It All Started With A CV: When A Payoff Is Worth Taking The Risk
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It’s the same every year. A range of emotions play out; the anticipation, the build-up and then- the decision. You know, the one that essentially defines your career path for the next 40+ years. Bleak, isn’t it?
You have to feel for students on results day. Among the excitement and heartbreak (you remember what it was like to be 18) there’s a flurry of activity on what comes next. Sure, they could pigeonhole themselves early on studying delights, such as Beyoncé, Maple Syrup and Jedi Training 101 (real courses, honestly), when in reality, they should be thinking much farther ahead than traditional years of study dictate.
The working world has never been more fluid, and we should all be taking advantage of that. I’m just highlighting one end of the spectrum here, but arguably anyone can change things up, whatever stage in their career they may be at. In the past, we were encouraged to find a job for life, to climb the corporate ladder, or that a title and a big salary equaled success, but now, times are changing.
Millennials are quitting their jobs more frequently without a back-up plan, preferring to travel the globe, work flexibly and broaden both their skill sets and horizons. Gen Z is becoming pickier about the professions they go in to, electing to try as many different career fields as possible. Today, knowledge, rather than power, is their main driver.
Given that I don’t exactly fall into this bucket (I’m a proud member of the Gen X club) my experience of this actually happened when I hit 34. I had moved from Milan to Dubai, ready to take up the corporate mantle once again, having spent the past few years studying for my Masters, but things didn’t quite work out the way I’d planned.
As any budding entrepreneur will tell you, there’s only so many bad interviews you can sit through before you realize that you’re on the wrong side of the desk. Sure, I was an ambitious architect, and loved what I did, but my side hustle in visual design was itching to become a full-time reality, even if I didn’t know it myself yet. My light bulb moment actually came courtesy of my sister one evening, as she gave me the push to stray from the ‘life plan’ and instead dedicate everything to my burgeoning new business. I can’t say I relished the thought of no job security and becoming a social recluse for the next 12 months, but the thought of being able to translate my creativity in a new way, fired me up to make a real go of it.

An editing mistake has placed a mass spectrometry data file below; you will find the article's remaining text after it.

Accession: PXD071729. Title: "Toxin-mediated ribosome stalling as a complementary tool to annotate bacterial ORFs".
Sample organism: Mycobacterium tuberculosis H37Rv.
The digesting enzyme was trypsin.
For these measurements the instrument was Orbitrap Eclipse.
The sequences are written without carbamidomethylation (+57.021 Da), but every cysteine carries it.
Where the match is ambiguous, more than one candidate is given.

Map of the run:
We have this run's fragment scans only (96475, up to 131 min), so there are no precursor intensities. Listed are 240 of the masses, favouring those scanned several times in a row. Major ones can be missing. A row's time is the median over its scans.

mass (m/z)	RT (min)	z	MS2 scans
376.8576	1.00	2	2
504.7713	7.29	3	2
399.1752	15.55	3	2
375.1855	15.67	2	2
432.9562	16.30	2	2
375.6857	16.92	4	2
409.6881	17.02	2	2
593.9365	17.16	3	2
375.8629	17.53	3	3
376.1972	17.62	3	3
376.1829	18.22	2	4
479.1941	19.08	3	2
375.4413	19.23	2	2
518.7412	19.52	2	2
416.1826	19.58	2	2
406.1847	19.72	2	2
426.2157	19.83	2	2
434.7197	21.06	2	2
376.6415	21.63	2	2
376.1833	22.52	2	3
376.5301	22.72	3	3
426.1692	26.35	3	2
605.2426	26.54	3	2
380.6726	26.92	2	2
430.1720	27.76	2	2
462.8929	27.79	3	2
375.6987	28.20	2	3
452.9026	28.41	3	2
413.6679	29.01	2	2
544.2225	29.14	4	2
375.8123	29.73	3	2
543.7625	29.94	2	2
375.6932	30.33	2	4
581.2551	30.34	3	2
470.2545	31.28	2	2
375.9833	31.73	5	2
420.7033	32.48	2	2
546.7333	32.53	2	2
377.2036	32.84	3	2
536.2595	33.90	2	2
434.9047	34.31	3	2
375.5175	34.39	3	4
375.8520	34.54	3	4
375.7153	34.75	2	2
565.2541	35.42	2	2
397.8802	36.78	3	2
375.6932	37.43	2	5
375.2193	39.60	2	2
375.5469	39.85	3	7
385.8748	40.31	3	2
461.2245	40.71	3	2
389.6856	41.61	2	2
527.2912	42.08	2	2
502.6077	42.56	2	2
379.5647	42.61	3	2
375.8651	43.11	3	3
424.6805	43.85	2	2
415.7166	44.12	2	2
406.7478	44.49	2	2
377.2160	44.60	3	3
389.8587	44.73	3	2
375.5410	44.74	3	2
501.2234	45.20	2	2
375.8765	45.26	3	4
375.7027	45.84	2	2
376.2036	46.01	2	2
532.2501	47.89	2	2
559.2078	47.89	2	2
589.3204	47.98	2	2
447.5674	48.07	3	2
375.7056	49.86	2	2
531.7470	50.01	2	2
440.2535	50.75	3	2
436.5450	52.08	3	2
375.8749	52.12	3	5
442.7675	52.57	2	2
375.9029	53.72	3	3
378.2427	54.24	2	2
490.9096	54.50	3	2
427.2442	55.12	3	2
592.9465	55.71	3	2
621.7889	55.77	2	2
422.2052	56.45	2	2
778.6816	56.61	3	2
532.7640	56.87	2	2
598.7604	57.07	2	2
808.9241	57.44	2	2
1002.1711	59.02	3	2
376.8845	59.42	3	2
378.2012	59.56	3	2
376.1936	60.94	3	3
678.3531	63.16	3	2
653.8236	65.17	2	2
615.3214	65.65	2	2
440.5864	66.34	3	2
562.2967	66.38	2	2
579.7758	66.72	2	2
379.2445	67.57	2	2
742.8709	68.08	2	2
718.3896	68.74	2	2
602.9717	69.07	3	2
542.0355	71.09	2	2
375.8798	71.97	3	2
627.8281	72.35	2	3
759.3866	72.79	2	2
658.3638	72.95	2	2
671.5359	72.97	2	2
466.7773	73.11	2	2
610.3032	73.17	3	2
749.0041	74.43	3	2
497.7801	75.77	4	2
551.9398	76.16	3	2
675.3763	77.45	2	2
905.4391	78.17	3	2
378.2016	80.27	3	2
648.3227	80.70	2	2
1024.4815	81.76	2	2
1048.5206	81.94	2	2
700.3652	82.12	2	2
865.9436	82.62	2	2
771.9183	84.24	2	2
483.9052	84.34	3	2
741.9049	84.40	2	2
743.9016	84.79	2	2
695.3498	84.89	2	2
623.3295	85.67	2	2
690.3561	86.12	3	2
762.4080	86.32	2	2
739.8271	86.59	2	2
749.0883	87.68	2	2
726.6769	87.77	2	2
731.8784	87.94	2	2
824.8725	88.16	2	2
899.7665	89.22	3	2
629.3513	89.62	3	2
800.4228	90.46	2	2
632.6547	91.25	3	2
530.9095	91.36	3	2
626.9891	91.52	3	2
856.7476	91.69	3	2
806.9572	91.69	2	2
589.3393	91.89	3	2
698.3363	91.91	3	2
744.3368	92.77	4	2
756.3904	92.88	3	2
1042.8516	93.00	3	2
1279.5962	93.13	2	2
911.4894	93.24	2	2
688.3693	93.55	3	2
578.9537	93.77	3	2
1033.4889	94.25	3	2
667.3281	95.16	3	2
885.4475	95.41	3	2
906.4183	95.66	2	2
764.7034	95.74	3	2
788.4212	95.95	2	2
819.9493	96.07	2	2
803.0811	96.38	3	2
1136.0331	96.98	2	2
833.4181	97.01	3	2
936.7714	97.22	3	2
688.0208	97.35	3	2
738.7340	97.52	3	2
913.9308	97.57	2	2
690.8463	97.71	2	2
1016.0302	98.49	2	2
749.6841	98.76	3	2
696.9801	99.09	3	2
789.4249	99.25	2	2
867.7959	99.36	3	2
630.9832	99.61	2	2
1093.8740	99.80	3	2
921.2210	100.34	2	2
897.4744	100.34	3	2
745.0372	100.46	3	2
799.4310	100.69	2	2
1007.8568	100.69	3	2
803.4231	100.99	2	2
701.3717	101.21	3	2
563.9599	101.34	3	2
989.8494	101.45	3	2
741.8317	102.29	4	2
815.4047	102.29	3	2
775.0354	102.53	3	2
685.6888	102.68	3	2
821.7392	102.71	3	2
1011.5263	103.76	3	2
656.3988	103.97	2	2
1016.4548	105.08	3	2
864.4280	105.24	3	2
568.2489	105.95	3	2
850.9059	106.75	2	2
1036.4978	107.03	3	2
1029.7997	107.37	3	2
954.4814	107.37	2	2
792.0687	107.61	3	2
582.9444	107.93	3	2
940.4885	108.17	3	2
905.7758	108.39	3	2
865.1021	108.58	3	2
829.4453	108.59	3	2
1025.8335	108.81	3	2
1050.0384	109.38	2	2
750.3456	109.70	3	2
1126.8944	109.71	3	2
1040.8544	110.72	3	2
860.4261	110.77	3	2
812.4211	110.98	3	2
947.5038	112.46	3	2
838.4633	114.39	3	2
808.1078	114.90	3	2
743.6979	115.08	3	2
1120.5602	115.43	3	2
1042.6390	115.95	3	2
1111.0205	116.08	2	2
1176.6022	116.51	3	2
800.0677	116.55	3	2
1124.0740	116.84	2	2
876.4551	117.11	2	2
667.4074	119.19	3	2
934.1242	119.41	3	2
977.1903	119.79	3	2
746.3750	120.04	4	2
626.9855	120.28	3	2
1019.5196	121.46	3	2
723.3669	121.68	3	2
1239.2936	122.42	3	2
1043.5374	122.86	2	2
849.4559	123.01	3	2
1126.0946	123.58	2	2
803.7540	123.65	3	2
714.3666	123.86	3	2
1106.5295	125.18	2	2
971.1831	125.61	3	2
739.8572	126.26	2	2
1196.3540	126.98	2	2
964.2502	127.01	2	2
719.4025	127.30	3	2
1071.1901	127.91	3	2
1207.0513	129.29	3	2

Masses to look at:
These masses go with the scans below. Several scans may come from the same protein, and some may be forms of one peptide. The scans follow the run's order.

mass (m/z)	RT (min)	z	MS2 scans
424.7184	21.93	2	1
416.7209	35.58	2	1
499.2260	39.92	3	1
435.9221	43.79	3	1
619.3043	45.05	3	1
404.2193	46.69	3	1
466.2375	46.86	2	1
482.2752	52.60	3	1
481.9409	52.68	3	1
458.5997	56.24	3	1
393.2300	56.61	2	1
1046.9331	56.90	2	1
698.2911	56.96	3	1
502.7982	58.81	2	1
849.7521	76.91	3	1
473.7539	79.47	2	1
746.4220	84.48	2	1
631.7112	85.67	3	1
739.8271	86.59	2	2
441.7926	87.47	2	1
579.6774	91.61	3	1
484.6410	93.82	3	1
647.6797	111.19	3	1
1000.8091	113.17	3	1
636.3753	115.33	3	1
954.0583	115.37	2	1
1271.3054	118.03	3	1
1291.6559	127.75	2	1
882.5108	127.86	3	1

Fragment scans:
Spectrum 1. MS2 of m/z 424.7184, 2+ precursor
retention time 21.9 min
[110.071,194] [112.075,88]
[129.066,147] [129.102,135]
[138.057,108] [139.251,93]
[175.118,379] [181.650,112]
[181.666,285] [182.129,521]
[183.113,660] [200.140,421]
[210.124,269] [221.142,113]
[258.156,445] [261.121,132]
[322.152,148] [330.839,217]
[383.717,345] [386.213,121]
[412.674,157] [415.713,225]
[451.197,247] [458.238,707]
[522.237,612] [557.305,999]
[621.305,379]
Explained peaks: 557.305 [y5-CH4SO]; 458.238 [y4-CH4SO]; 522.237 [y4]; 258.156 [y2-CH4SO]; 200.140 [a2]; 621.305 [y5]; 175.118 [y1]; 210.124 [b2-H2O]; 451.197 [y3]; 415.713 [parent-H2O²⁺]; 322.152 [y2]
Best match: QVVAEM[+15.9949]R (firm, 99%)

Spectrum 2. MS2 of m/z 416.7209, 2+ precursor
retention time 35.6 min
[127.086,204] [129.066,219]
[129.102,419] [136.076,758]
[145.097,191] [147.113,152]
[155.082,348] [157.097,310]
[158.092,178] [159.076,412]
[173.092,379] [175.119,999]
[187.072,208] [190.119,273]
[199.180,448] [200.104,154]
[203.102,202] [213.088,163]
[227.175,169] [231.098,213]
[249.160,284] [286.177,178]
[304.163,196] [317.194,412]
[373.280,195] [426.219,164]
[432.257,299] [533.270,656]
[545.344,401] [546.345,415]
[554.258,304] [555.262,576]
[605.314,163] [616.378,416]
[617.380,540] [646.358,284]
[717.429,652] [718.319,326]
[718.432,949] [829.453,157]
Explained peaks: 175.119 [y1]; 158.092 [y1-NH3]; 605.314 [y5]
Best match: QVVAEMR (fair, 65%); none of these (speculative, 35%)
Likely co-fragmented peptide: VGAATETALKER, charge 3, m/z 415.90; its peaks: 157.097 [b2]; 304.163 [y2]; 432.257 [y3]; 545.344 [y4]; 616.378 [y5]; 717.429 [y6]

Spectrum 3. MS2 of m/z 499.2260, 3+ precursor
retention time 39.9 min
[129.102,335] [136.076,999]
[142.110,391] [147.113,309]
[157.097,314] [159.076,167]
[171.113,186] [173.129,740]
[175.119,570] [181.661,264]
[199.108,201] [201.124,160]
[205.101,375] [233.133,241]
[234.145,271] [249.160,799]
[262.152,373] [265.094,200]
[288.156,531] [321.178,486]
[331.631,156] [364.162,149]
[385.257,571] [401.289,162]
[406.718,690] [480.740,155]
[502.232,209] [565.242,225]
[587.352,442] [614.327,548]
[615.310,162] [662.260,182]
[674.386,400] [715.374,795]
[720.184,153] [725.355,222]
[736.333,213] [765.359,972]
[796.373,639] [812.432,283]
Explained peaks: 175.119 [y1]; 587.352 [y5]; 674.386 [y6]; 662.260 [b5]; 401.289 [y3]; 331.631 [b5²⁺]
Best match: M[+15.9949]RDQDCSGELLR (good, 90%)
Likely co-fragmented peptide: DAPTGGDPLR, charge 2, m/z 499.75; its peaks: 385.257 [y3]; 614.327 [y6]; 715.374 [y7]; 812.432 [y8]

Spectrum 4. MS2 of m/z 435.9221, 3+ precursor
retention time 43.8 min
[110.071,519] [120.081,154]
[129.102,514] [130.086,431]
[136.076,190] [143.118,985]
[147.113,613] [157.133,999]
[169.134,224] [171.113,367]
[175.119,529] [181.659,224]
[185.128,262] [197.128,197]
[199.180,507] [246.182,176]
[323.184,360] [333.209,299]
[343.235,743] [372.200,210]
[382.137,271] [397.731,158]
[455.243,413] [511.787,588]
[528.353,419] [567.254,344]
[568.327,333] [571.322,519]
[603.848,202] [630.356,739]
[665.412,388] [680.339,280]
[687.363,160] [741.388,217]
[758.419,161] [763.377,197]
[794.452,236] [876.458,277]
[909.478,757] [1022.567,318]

So, my CV gathering virtual dust from the early 2000's (formatted in what is probably the most shameful of generic fonts Calibri), now needed to perform a new purpose- a visual representation of who I am today. It’s proven that we retain information much more with visual aids, and yet, our CVs, arguably the most important document we will ever create, seem destined for the word graveyard.
Choosing the right words to highlight your skills is all very well, but what really needs to come across today is your personality and what better way to do this than through visual design? Once I made this connection, and with encouraging words from friends and colleagues, I could see how this would translate to other fields, helping businesses visualize important, but often dull, information to communicate more effectively.
My CV became my best selling point, and ultimately, the validation I needed to take a leap of faith, and transition my architectural mind into the new creative world of information design. When you think about it, the process behind the two is remarkably similar, and once you break down those silos, it’s this fluid way of working that will define the skill sets, not careers of the future.
Inspiration can come from anywhere. While my creative passion was there from the beginning, a different approach to showcasing who I was gave me a clear direction of what to do next. The moral of the story? Take the risk and dare to be different - 2018’s working world demands it of us. We all need to be able to wear multiple hats, transition our skills across multiple departments and have a wide variety of interests to succeed today.
Being an expert in your field is fine, but don’t be blinkered to what the rest of the world has to offer you. Trust me, a leap of faith (and a good friend) are all it takes.